Euripides, Iphigenia at Aulis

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At the outset of the Trojan War, the Greek fleet is trapped at Aulis by adverse winds. Through the prophet Calchas, Artemis demands the sacrifice of Iphigenia, Agamemnon’s firstborn child.

Iphigenia at Aulis

(

IA

) depicts the events leading to that sacrifice. This tragedy was likely produced in 405 BC at the Dionysia festival, about a year after Euripides’ death, along with

Bacchae

and the non-extant

Alcmeon in Corinth

(it is not known if a satyr play accompanied the three tragedies, as was customary). Produced by ‘Euripides Minor’ (a son or nephew?), the trilogy garnered a rare first place finish for the deceased poet in the competitive festival.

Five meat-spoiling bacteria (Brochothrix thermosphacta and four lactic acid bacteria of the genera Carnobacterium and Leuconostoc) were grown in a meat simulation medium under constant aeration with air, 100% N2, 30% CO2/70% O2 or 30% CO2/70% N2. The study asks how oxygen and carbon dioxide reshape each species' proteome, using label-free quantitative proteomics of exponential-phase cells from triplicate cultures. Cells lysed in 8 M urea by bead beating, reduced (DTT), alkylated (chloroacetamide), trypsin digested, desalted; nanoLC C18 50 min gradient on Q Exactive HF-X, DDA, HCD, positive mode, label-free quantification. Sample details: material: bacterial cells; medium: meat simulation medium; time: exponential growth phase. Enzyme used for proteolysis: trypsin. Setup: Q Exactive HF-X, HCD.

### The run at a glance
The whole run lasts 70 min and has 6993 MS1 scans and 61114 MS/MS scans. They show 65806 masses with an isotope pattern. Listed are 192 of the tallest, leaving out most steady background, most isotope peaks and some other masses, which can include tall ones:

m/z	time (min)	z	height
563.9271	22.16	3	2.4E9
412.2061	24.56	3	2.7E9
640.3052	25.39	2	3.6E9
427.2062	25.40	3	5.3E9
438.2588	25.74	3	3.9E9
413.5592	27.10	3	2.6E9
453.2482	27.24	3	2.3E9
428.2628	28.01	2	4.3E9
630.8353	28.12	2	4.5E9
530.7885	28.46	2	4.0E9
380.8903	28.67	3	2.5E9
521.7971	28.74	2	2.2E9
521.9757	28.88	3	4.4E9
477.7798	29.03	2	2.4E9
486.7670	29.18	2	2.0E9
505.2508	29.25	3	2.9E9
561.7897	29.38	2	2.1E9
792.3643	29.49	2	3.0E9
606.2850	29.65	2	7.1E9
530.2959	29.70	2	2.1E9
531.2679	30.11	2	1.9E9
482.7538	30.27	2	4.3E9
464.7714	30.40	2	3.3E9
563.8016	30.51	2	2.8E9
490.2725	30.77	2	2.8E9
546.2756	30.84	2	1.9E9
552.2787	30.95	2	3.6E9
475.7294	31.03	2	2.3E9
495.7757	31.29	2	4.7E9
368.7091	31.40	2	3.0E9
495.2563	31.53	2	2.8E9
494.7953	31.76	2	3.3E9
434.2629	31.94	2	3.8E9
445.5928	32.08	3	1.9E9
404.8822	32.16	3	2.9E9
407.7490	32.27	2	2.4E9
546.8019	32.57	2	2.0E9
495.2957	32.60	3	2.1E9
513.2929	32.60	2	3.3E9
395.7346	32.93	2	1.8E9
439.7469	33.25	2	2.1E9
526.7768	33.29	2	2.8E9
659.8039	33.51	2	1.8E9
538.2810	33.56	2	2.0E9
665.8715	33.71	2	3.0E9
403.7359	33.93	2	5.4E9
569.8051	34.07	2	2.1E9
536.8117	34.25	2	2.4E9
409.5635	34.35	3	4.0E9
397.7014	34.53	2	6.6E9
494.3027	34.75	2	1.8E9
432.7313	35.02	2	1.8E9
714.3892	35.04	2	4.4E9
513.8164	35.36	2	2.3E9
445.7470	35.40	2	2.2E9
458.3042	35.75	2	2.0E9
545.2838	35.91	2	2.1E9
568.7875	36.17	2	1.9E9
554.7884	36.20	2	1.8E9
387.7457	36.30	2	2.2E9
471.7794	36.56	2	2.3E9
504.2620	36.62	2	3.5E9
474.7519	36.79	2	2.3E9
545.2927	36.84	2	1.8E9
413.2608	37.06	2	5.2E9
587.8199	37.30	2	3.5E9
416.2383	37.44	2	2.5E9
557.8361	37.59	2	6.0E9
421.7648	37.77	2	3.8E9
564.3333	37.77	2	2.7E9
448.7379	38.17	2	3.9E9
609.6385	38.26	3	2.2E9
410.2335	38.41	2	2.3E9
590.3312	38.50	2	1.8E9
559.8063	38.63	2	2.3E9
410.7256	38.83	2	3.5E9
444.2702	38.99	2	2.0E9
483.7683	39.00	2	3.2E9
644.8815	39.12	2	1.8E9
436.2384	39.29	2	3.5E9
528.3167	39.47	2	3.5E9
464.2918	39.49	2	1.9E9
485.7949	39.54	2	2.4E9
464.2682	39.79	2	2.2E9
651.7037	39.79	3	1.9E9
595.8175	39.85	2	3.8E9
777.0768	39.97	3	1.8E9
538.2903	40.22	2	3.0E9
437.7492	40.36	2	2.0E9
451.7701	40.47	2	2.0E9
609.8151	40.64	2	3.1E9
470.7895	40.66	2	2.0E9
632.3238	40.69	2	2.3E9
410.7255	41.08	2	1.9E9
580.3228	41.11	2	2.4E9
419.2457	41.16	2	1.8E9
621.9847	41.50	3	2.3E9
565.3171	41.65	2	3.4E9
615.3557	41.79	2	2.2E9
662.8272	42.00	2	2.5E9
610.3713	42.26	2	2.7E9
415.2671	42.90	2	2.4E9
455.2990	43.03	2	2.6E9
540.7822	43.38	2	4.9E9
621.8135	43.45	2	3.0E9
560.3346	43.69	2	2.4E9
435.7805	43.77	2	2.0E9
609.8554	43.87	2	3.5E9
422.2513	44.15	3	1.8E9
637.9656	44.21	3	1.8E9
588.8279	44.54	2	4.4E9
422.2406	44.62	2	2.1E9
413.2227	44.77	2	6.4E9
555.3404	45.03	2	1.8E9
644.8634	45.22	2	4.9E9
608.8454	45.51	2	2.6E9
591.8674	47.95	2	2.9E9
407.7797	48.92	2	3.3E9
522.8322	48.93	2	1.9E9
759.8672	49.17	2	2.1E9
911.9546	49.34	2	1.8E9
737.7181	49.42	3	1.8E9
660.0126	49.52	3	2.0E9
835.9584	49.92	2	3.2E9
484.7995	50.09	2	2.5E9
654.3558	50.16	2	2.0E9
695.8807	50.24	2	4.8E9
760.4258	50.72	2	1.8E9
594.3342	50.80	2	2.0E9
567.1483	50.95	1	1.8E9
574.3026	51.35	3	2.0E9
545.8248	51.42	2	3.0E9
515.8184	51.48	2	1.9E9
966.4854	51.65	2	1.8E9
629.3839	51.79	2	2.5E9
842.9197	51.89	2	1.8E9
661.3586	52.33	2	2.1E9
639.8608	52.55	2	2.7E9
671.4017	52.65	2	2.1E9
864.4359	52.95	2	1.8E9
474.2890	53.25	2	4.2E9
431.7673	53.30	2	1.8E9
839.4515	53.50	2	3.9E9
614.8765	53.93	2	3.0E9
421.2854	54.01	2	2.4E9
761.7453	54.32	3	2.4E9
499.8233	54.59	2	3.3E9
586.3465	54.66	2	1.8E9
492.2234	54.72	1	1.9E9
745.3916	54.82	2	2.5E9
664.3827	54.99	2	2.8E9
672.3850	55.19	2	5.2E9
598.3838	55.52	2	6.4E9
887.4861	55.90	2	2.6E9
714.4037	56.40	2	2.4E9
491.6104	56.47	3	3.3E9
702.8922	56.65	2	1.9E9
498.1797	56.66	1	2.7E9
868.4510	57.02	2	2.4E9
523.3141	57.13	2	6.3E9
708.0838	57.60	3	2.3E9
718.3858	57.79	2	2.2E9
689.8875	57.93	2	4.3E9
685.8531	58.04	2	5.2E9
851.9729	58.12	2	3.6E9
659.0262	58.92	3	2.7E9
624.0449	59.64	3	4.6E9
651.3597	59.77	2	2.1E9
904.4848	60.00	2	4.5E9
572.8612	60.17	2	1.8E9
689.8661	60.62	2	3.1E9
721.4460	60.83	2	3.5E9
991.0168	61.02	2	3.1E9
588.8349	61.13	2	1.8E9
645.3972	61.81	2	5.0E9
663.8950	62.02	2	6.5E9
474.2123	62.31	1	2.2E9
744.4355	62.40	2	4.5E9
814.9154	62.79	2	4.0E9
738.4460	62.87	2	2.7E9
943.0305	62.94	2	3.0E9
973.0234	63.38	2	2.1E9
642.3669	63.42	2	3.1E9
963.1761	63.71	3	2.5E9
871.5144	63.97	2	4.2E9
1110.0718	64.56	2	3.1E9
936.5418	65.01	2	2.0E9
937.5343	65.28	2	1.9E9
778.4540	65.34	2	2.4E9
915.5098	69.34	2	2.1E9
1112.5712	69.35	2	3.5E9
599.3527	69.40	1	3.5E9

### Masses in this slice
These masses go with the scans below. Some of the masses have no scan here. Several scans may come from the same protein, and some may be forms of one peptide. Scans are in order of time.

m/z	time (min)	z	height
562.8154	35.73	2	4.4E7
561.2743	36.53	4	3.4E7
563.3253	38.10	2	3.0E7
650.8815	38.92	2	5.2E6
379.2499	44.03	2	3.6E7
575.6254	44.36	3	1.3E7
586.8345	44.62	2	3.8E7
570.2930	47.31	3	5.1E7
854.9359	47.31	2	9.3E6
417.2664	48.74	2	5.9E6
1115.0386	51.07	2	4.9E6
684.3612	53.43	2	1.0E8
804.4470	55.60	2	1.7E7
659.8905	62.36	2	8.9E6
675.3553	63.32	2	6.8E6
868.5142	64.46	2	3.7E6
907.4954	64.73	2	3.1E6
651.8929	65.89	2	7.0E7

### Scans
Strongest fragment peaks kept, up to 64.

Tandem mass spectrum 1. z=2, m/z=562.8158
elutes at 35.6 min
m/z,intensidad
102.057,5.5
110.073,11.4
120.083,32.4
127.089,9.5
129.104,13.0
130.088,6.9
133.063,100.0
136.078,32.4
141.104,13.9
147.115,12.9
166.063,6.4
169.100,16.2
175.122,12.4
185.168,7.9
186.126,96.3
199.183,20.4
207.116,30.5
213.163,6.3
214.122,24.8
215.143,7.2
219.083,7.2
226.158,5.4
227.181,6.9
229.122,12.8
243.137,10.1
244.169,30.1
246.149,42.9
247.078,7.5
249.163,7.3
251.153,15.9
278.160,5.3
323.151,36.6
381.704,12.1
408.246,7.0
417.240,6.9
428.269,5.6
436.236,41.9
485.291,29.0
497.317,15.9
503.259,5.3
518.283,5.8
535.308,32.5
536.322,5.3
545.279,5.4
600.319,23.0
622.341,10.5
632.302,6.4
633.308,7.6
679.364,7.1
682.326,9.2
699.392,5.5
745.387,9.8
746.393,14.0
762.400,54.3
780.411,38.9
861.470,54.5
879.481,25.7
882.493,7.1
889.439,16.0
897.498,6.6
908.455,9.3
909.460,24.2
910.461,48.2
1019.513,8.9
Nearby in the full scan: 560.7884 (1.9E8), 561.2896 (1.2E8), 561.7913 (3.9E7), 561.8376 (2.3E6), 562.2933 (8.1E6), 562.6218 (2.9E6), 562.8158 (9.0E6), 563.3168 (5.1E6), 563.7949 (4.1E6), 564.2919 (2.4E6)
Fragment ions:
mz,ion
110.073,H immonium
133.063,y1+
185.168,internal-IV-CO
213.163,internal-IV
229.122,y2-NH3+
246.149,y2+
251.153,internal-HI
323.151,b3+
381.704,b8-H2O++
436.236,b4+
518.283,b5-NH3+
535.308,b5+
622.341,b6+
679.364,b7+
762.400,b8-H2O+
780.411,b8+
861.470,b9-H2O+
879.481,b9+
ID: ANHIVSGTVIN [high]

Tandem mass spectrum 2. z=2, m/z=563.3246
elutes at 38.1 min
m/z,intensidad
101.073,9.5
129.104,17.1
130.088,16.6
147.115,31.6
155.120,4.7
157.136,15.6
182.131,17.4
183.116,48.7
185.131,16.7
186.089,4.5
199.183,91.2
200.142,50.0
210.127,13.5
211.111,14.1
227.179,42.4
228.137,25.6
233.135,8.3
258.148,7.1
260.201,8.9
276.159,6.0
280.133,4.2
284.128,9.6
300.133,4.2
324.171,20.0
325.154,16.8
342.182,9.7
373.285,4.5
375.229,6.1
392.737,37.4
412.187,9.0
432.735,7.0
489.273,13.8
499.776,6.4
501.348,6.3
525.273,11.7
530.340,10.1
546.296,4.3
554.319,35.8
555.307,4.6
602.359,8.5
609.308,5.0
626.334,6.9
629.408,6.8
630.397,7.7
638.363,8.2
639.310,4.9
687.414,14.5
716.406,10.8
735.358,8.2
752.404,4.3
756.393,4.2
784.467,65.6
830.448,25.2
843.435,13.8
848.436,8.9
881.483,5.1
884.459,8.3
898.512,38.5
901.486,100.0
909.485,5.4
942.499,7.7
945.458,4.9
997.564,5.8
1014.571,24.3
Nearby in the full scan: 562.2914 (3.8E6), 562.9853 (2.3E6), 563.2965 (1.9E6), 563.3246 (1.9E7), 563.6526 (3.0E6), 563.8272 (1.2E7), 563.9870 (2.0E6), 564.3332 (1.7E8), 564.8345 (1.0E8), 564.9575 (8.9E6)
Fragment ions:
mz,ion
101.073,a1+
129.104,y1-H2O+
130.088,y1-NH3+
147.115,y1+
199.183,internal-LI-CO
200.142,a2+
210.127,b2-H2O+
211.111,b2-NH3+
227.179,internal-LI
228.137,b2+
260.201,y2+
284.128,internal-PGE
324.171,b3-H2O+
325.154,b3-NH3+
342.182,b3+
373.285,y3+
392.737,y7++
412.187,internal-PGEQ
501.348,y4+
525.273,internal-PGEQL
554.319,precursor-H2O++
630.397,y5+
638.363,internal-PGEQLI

In keeping with the increasing humanism of the fifth century BCE, at the heart of this tragedy are the psychological weaknesses and moral

2481 words

Citation: Kovacs, George. "Iphigenia at Aulis". The Literary Encyclopedia. First published 08 October 2012 [https://www.litencyc.com/php/sworks.php?rec=true&UID=34387, accessed 25 July 2024.]

34387 Iphigenia at Aulis 3 Historical context notes are intended to give basic and preliminary information on a topic. In some cases they will be expanded into longer entries as the Literary Encyclopedia evolves.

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